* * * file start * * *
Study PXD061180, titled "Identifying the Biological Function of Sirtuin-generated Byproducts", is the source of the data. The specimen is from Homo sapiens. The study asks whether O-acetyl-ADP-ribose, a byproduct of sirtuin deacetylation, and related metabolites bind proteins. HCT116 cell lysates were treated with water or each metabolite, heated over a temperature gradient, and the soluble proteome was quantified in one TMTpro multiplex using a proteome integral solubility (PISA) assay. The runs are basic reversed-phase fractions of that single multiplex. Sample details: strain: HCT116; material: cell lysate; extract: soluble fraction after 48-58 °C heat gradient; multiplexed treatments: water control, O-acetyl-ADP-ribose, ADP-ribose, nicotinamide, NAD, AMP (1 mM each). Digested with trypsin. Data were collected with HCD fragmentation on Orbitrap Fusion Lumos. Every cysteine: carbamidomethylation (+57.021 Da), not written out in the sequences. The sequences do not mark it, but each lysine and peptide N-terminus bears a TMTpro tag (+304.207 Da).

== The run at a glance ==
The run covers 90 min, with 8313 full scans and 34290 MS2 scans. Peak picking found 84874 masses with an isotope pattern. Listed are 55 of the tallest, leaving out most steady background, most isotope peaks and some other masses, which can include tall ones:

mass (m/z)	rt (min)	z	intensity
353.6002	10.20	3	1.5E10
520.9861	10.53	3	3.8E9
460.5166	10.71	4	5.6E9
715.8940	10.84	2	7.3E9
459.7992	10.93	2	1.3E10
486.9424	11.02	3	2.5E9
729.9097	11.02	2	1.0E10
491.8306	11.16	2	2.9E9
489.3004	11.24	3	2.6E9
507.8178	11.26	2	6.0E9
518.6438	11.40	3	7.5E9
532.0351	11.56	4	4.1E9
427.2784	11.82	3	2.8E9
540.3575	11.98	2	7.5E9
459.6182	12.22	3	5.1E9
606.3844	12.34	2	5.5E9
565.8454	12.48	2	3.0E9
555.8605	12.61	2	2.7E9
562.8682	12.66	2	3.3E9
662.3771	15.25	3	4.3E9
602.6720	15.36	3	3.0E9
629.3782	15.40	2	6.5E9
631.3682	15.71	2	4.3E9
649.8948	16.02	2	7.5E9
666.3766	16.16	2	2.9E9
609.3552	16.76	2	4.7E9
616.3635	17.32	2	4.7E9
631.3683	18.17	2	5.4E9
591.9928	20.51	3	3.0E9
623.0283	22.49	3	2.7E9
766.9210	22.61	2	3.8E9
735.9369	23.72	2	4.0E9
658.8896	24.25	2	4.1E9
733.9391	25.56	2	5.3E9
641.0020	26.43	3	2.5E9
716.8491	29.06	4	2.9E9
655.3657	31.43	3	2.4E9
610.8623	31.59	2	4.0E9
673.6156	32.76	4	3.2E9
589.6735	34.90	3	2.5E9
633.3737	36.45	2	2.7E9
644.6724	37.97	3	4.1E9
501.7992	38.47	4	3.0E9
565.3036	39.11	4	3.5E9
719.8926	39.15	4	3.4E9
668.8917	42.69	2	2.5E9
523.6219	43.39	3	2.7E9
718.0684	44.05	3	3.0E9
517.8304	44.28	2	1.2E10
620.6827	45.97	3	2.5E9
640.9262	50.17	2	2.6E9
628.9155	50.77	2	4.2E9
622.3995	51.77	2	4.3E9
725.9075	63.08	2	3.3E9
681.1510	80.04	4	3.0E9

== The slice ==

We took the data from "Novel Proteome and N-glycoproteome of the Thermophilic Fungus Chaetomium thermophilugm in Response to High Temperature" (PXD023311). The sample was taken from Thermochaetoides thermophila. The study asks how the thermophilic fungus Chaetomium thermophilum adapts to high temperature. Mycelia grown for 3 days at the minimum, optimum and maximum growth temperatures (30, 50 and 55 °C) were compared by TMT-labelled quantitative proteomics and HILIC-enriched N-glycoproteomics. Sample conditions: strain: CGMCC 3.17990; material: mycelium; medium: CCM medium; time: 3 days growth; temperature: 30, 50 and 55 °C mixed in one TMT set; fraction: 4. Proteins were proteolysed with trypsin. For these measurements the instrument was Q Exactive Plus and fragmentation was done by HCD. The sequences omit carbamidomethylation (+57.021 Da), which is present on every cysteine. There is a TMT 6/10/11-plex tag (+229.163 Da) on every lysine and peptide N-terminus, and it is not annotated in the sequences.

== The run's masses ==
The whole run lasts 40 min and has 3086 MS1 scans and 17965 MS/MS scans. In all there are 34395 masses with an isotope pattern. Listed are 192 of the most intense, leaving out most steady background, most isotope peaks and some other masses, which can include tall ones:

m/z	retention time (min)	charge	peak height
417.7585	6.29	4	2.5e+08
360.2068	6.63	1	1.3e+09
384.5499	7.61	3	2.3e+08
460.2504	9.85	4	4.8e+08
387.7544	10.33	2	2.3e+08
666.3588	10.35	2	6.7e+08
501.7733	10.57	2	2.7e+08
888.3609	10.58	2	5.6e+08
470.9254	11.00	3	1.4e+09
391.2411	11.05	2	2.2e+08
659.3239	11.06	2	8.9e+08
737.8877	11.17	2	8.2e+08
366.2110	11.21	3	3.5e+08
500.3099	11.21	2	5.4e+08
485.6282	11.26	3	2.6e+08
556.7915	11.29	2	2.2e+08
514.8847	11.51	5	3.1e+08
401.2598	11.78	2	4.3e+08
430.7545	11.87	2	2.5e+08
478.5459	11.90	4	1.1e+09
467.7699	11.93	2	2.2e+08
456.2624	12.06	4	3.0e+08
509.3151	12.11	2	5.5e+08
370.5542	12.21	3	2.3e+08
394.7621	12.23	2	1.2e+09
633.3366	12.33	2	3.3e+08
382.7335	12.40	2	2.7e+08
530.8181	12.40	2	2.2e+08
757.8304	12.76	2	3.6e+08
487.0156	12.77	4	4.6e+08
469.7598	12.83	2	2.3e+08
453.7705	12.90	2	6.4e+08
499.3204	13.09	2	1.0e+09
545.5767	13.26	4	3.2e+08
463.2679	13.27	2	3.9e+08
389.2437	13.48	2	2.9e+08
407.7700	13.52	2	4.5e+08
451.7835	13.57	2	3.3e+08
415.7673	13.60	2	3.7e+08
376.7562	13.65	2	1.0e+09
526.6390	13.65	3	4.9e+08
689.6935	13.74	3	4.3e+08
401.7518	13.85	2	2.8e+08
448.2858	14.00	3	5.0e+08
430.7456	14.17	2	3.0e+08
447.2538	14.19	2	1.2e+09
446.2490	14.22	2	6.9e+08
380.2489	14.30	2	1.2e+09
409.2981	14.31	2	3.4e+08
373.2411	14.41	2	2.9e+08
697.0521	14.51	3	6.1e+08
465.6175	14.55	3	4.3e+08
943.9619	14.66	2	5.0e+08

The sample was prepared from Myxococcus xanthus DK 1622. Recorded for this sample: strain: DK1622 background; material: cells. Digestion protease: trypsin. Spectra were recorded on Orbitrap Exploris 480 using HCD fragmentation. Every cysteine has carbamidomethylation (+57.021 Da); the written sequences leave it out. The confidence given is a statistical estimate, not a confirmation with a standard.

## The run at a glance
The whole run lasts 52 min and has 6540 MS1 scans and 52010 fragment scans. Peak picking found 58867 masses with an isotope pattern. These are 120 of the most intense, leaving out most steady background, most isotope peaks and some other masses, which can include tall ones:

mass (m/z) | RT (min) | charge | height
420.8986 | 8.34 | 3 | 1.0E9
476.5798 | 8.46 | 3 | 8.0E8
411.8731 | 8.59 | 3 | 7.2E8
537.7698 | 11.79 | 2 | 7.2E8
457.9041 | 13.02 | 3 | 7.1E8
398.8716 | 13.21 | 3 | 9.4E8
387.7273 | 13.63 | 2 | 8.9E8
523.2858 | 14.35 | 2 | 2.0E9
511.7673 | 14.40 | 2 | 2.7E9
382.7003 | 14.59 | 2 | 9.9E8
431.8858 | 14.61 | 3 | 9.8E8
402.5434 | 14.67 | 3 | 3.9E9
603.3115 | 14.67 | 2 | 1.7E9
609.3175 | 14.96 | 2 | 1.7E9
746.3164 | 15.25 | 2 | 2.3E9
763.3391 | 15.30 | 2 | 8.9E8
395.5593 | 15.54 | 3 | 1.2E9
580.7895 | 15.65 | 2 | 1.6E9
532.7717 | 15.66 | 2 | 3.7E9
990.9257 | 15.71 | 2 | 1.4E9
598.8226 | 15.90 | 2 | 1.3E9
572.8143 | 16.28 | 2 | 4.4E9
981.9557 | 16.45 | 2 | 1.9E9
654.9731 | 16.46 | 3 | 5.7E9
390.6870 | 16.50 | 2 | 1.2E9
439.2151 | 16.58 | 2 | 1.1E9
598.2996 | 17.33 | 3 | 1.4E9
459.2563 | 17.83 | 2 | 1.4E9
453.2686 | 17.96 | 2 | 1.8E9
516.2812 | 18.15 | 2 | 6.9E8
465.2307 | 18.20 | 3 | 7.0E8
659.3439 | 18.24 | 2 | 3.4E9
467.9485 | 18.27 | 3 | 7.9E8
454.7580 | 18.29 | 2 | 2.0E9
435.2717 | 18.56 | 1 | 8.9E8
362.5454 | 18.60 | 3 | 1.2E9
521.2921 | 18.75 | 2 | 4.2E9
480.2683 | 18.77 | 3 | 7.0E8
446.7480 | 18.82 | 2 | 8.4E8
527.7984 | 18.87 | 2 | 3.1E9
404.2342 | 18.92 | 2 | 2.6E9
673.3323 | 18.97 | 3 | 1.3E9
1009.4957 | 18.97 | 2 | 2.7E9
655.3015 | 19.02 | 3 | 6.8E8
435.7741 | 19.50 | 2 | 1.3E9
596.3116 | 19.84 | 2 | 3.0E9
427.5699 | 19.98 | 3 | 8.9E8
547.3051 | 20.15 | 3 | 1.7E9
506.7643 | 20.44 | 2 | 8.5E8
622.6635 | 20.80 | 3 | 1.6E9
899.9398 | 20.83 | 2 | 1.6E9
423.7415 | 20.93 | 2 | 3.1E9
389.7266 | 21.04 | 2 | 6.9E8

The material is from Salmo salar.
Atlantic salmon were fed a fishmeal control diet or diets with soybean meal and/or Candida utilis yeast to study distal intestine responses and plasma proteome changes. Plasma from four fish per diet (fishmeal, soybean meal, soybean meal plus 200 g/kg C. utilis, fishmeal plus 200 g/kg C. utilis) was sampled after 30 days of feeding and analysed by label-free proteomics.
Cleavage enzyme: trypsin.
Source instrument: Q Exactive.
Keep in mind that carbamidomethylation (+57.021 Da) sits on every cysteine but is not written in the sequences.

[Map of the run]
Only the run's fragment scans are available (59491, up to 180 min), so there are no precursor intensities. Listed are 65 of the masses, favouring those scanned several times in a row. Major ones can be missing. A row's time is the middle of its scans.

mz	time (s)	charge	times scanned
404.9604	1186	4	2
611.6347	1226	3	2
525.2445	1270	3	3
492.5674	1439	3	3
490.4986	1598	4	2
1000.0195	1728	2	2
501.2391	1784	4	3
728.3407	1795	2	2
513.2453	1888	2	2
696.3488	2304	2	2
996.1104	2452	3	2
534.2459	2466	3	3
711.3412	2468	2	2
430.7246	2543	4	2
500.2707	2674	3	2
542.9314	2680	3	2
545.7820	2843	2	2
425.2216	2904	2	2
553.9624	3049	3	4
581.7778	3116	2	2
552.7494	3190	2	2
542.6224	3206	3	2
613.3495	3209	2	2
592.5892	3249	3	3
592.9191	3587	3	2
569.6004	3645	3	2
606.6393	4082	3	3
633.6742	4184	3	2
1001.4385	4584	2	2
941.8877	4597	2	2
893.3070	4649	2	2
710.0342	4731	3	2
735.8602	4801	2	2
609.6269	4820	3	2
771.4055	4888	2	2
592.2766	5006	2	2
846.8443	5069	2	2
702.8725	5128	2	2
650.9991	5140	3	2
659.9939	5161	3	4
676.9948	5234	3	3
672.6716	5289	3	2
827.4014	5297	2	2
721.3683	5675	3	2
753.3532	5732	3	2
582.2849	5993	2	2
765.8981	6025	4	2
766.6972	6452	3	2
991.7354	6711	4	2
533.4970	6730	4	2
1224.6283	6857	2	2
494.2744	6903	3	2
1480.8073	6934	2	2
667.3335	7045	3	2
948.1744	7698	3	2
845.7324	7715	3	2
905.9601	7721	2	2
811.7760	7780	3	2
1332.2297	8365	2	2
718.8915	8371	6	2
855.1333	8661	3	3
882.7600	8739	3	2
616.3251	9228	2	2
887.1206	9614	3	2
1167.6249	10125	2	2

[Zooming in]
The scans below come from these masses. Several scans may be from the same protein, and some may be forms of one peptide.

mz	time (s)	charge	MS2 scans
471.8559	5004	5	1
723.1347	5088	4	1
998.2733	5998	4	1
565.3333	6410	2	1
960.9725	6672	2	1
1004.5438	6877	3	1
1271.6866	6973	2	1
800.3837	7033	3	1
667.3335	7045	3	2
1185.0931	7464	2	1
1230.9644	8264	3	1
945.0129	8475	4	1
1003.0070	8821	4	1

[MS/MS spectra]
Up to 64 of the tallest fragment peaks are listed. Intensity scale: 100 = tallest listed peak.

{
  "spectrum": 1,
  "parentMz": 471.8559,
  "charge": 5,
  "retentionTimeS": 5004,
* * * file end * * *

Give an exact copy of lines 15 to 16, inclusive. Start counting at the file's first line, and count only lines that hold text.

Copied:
518.6438	11.40	3	7.5E9
532.0351	11.56	4	4.1E9